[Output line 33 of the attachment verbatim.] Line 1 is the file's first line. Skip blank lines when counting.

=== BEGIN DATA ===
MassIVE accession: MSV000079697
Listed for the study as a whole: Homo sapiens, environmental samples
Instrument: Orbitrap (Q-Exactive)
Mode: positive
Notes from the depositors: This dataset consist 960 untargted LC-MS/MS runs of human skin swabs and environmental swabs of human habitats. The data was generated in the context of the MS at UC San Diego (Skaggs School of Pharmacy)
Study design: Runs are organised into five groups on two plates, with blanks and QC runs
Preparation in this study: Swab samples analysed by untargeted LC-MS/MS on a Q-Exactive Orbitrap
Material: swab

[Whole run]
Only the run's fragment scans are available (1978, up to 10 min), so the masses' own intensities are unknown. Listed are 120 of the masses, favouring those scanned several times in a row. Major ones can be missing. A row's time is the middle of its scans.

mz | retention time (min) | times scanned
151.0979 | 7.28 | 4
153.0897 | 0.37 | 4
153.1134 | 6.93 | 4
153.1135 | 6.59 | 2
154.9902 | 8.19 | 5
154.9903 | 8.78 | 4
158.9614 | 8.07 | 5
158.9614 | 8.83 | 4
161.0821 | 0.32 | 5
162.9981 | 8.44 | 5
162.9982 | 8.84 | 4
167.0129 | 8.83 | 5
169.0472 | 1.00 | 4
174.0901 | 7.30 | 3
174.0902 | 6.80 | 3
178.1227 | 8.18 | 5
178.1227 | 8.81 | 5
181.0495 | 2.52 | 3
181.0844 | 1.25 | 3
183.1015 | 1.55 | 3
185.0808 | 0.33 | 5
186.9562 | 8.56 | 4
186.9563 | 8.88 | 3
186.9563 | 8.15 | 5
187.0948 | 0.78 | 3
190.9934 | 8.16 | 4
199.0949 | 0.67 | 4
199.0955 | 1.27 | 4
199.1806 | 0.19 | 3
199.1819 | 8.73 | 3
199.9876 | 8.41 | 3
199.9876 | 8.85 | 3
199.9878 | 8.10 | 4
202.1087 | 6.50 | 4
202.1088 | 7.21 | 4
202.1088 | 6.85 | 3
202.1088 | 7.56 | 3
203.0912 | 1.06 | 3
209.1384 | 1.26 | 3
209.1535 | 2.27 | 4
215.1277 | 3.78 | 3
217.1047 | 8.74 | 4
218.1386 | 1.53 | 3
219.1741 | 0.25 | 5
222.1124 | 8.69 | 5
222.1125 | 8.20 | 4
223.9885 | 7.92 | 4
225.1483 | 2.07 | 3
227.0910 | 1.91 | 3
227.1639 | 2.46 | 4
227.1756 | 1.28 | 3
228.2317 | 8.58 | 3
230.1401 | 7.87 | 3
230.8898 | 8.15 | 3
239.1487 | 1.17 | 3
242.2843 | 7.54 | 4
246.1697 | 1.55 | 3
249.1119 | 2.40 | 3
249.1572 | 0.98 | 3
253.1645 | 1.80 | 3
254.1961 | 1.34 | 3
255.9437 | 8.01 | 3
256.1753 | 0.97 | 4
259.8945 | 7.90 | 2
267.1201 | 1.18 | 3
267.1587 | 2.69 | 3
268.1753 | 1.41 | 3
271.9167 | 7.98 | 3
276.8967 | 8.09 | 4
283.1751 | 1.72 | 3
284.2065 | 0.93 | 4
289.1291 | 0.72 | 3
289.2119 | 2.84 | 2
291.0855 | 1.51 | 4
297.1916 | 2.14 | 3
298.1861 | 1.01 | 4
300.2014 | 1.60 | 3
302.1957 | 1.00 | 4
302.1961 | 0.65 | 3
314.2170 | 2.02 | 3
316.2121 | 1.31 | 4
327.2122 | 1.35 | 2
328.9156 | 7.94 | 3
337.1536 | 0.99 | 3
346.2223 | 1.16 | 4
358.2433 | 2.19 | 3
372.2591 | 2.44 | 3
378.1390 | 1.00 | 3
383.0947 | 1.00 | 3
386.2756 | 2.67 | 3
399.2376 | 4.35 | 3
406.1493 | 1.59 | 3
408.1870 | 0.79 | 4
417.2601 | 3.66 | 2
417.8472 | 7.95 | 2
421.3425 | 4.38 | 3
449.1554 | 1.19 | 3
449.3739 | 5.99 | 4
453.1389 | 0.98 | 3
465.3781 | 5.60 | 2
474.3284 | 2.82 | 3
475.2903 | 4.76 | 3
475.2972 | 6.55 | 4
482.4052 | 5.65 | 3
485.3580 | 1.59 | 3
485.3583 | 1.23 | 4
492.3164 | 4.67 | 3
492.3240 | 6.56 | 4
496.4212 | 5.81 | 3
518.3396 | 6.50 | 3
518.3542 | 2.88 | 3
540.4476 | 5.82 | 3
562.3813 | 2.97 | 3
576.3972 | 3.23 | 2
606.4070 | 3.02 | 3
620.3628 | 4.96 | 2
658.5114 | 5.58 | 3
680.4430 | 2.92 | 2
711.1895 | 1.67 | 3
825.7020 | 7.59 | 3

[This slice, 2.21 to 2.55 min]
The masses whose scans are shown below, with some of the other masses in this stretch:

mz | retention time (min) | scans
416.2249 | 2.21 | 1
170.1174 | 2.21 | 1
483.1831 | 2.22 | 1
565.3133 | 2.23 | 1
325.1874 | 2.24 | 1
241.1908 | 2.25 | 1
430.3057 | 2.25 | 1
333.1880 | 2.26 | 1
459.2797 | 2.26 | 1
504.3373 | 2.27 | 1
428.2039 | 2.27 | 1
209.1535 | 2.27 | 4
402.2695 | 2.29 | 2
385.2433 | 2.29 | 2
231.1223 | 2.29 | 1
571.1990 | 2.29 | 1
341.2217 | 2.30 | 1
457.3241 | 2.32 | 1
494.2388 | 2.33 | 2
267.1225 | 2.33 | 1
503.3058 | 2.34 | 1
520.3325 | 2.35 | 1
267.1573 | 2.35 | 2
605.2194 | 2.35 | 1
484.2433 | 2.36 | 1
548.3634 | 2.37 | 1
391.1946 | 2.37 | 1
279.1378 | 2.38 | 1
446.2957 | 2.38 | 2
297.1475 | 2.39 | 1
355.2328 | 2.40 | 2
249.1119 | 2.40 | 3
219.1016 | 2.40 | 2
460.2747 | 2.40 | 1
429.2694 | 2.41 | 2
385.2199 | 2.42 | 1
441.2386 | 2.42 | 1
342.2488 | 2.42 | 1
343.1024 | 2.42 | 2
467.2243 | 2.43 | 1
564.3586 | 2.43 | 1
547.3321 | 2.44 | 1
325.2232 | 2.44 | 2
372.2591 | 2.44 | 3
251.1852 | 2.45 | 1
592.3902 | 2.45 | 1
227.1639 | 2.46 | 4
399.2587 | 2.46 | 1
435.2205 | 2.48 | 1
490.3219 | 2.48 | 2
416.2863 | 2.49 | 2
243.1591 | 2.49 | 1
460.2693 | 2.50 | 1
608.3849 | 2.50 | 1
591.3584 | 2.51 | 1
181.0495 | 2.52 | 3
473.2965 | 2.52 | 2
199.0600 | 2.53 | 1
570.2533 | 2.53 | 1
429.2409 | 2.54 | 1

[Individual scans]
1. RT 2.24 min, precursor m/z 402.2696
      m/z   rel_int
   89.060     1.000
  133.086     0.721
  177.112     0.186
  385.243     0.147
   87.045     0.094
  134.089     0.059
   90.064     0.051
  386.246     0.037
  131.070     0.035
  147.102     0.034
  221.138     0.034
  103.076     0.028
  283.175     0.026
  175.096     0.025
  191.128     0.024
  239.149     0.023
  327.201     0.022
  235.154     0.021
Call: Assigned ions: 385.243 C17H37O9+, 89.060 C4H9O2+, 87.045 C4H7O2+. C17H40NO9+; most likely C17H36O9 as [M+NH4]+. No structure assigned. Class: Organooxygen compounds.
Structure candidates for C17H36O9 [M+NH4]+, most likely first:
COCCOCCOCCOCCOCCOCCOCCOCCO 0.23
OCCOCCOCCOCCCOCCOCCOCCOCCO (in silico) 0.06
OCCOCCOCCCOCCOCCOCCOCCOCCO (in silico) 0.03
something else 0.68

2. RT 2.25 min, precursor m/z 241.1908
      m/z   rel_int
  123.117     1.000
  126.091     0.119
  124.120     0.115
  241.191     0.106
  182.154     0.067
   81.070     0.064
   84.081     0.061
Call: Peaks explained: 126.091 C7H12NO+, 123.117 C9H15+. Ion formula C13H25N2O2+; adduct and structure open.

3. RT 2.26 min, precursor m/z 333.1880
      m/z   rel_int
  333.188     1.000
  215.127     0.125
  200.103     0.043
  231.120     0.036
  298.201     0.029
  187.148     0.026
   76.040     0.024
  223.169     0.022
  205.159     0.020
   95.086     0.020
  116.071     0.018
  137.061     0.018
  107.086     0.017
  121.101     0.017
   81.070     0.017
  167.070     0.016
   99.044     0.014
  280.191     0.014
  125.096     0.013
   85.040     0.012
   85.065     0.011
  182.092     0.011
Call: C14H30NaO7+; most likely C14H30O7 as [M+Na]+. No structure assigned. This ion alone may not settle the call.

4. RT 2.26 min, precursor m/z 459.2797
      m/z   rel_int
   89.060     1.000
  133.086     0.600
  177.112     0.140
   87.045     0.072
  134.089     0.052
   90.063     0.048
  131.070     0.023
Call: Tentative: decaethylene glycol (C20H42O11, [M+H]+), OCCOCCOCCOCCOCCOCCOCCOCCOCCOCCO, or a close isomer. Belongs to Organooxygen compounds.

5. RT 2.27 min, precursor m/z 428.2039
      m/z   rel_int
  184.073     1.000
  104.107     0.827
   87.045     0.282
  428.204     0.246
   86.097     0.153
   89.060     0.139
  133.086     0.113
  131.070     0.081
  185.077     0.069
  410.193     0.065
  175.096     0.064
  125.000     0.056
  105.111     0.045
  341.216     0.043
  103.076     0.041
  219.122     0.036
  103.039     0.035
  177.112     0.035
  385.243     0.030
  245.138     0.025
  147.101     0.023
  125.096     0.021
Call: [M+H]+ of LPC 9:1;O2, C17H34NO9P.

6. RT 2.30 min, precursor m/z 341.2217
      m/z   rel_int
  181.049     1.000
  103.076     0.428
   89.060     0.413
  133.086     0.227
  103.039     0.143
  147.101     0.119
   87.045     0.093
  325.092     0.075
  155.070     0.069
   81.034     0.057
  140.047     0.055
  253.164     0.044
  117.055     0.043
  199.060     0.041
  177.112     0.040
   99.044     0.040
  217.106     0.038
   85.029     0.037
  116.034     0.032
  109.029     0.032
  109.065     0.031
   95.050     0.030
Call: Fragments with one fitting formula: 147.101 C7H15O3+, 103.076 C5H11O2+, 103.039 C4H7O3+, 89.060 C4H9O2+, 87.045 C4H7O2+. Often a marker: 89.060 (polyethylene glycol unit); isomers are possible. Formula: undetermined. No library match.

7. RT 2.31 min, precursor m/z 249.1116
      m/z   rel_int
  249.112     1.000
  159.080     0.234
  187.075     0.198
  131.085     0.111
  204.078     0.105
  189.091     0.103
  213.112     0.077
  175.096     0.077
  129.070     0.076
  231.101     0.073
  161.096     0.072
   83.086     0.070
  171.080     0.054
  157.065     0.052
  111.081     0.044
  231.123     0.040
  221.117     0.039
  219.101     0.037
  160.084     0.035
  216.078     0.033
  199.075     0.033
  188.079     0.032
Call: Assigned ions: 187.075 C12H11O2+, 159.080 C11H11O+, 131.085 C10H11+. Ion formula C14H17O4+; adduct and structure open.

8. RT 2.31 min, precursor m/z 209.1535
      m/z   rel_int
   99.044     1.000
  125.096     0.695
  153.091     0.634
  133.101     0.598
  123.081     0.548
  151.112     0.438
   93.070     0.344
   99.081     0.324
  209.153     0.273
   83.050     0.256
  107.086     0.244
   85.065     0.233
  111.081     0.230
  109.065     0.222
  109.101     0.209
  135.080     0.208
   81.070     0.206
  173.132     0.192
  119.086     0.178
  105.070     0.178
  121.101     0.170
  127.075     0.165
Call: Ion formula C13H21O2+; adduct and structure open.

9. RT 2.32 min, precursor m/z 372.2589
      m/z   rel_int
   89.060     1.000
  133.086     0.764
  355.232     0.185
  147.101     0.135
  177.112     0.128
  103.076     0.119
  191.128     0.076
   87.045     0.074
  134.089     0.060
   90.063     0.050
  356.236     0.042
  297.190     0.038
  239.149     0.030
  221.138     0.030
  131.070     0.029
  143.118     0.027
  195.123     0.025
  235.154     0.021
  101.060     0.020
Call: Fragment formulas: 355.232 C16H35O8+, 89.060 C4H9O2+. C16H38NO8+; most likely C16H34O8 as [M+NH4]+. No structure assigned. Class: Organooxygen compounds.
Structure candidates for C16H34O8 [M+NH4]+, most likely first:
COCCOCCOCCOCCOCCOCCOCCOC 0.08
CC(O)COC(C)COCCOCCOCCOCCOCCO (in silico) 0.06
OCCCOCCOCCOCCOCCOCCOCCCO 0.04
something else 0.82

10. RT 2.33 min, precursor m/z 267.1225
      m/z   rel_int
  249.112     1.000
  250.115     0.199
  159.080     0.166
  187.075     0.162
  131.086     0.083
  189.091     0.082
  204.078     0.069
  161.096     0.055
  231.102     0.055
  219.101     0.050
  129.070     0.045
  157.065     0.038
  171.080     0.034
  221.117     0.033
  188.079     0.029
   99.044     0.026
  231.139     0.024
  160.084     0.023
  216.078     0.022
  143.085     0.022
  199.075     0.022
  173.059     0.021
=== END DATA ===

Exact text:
186.9562 | 8.56 | 4